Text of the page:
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High-Heat Cooking Spray

By Cook's Illustrated Published March 2008

How does Pam Professional Heat match up to the original Pam cooking spray?

After purchasing a few cans of PAM Professional High Heat, we headed into the test kitchen to see how it compared with the original PAM. We sprayed one skillet with the original and another with PAM Professional, then placed both over a medium-high flame. After 2 1/2 minutes, the original PAM was nearly black and smoking, and the PAM Professional was crystal clear, just as it had been when it went into the skillet.

A look at the label revealed that the original PAM contains four ingredients: canola oil, grain alcohol, soy lecithin, and propellant. Canola oil is high in polyunsaturated fats, which oxidize, or break down, when heated. These oxidized fats burn rather easily. To reduce the risk of scorching, PAM Professional swaps canola oil for partially hydrogenated soybean and canola oils. These fats are more saturated, making them less prone to oxidation and burning. PAM Professional also contains calcium carbonate, an ingredient that helps fats resist the oxidation process.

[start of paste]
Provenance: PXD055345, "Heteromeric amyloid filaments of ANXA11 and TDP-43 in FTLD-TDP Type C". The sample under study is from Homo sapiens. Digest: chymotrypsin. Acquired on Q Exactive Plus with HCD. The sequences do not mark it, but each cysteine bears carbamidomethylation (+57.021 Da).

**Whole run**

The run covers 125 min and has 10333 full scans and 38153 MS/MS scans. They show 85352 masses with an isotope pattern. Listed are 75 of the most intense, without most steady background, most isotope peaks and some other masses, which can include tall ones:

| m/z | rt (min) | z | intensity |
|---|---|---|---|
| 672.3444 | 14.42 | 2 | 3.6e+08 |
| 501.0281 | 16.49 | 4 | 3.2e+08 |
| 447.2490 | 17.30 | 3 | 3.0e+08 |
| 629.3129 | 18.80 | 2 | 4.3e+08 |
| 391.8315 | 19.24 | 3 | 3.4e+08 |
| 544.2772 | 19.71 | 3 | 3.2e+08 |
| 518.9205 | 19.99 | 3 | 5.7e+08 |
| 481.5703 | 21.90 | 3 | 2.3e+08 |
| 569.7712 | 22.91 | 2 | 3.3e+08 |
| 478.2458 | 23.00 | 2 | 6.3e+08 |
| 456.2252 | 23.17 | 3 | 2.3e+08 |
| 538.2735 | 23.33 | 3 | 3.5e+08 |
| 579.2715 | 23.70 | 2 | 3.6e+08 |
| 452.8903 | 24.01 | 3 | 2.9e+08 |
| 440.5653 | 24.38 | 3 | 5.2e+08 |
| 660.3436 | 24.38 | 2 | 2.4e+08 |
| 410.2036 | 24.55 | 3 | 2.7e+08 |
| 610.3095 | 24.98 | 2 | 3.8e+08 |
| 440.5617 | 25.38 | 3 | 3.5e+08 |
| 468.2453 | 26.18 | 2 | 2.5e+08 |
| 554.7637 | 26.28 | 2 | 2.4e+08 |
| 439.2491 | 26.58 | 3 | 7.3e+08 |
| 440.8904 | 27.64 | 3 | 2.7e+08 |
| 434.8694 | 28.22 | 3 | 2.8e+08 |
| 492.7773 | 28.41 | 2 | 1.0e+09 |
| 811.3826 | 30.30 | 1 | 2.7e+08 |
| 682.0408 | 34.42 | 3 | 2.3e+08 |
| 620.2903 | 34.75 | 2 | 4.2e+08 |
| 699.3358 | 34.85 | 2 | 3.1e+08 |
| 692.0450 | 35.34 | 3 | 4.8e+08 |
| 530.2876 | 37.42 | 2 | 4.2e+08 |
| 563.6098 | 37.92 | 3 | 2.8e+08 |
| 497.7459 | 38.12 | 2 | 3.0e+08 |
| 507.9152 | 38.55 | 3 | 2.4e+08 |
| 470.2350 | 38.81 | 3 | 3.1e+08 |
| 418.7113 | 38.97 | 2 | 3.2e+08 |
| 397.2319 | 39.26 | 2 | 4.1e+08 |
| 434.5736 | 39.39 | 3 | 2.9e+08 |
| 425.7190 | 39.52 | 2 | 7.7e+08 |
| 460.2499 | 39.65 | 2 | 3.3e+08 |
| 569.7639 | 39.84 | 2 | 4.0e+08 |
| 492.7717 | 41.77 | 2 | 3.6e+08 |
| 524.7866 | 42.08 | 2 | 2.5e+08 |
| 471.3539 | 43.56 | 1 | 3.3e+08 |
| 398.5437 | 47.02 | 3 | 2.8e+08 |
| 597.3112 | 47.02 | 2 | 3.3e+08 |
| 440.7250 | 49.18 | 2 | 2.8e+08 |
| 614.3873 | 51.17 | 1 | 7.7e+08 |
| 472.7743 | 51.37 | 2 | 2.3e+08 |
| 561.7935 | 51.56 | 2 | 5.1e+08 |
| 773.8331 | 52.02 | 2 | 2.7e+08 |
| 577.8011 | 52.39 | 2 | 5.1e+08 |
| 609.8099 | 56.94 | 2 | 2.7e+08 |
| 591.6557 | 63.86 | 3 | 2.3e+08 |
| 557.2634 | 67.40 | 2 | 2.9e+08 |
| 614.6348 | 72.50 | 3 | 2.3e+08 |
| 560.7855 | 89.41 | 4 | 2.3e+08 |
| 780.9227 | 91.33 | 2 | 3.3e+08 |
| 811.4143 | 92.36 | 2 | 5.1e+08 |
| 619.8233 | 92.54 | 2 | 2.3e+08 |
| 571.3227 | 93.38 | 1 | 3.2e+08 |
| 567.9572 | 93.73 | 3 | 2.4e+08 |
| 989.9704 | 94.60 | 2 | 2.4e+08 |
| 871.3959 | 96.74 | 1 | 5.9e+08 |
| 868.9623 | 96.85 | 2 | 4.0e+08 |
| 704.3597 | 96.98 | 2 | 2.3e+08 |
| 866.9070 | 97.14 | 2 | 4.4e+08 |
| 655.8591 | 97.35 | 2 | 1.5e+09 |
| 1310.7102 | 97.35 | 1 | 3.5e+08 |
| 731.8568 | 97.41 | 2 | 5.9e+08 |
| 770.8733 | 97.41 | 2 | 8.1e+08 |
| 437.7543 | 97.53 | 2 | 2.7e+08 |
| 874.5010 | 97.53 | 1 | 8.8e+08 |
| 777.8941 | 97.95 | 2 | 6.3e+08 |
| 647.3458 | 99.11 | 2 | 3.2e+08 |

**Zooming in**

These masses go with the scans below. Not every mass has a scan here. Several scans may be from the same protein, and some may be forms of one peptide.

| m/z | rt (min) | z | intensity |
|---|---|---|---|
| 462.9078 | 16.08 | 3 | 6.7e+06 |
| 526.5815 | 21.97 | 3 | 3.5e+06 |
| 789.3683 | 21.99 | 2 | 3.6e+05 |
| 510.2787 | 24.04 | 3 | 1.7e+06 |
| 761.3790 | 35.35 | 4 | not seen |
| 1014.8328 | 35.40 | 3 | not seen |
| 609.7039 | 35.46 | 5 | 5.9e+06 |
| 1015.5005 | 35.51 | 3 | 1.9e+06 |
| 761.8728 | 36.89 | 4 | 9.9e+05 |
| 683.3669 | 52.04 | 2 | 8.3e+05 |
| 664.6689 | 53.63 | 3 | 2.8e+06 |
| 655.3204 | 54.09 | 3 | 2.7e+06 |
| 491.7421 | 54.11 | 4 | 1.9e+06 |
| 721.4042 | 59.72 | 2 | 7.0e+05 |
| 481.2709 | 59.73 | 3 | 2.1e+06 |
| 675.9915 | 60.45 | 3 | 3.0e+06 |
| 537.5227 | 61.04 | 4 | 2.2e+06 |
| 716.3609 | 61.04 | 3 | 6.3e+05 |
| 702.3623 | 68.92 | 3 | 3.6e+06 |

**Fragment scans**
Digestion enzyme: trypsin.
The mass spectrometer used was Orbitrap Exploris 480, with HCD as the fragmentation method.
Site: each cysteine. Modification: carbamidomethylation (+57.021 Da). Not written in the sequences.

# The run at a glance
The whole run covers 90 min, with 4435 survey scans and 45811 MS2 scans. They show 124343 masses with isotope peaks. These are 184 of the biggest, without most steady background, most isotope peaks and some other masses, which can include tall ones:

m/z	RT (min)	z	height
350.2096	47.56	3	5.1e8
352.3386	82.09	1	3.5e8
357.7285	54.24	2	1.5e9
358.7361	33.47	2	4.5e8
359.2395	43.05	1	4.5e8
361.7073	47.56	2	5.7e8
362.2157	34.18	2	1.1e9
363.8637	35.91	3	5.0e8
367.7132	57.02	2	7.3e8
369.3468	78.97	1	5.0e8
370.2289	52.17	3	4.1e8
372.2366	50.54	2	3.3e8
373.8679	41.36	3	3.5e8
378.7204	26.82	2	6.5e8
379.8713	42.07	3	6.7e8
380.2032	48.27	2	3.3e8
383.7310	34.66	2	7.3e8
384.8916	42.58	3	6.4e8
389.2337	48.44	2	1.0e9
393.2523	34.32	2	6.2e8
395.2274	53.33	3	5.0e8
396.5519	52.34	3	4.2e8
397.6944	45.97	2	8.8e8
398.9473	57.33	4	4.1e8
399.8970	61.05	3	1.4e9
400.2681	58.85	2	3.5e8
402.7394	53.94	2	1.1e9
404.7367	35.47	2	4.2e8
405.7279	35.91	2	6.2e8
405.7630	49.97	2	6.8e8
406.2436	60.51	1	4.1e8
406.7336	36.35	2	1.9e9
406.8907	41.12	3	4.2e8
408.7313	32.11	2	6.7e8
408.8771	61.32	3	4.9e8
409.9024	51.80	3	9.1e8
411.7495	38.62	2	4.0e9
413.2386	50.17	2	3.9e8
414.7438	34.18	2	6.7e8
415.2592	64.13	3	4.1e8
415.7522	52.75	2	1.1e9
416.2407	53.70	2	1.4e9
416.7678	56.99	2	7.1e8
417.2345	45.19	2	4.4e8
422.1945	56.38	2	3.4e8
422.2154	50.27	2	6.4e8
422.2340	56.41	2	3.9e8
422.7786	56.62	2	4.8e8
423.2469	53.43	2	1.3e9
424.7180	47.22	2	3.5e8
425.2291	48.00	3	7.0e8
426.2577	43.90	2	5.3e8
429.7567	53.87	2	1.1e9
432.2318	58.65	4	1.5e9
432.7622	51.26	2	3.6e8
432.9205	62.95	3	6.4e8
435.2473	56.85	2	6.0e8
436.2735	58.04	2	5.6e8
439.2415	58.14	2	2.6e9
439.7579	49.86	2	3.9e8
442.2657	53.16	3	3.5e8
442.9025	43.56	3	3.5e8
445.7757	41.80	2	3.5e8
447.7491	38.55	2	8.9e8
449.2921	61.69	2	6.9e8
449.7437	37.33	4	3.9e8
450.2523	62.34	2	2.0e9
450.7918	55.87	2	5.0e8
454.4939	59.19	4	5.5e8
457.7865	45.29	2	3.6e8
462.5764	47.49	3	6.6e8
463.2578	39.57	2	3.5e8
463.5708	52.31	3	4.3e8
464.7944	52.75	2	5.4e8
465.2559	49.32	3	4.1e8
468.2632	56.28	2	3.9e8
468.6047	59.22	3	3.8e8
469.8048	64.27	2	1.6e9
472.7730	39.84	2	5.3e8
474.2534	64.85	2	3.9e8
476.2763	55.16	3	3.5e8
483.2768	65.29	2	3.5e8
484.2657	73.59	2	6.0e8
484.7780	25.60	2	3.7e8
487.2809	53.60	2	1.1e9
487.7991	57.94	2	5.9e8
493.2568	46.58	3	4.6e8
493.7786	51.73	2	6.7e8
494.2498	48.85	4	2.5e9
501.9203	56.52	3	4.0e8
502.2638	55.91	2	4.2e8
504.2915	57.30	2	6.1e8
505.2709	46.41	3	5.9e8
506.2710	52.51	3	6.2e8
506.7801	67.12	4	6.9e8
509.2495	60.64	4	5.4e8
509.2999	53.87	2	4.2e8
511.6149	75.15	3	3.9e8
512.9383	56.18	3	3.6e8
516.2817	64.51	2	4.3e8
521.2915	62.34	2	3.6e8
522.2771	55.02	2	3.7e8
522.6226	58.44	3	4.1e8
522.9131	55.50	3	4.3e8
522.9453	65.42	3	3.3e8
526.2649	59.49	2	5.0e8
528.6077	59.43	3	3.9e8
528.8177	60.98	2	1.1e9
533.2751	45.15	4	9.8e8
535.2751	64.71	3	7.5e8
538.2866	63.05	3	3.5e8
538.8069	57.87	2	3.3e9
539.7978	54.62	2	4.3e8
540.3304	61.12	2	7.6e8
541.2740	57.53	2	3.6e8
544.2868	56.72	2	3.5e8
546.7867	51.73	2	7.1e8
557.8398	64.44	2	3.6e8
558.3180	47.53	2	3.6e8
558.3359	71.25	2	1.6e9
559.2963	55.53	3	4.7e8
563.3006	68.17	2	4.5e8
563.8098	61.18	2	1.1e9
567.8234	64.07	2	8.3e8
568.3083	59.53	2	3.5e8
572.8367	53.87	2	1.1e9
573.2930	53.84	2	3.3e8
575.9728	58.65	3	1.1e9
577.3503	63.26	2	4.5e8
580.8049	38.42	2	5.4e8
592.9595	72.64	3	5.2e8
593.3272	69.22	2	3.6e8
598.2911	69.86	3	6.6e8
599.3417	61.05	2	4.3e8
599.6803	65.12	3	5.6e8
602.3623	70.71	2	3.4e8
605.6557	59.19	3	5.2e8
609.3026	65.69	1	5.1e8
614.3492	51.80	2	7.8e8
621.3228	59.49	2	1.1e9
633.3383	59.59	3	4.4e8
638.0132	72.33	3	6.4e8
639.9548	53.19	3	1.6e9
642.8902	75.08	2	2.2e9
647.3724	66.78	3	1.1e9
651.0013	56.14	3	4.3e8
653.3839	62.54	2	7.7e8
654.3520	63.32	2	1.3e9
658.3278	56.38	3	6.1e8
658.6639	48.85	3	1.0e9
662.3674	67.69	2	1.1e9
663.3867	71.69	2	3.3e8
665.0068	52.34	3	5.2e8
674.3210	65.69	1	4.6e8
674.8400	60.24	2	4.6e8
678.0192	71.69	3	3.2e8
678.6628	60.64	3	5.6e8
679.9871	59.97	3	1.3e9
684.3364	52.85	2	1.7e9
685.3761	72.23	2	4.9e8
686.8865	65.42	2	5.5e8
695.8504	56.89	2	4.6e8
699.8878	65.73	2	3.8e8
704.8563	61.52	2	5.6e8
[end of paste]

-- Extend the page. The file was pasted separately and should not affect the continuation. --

For our next test, we cooked beef stir-fries using a few sprays of each type of PAM instead of the 2 teaspoons of oil called for in the recipe. The stir-fry cooked with the original PAM was burnt and blackened, with beef drippings that were hard to remove from the pan. The pan sprayed with PAM Professional exhibited only minor charring and cleaned up much more easily. While there might be minor health drawbacks to eating the hydrogenated oils in PAM Professional, very little spray is used for most cooking tasks. If you use cooking spray for high-heat stovetop cooking, you should consider PAM Professional. If you use cooking spray only for baking, there is no reason to add a second can to your arsenal.

Done in 281 ms! 61.385 KiB - 7.5% = 56.776 KiB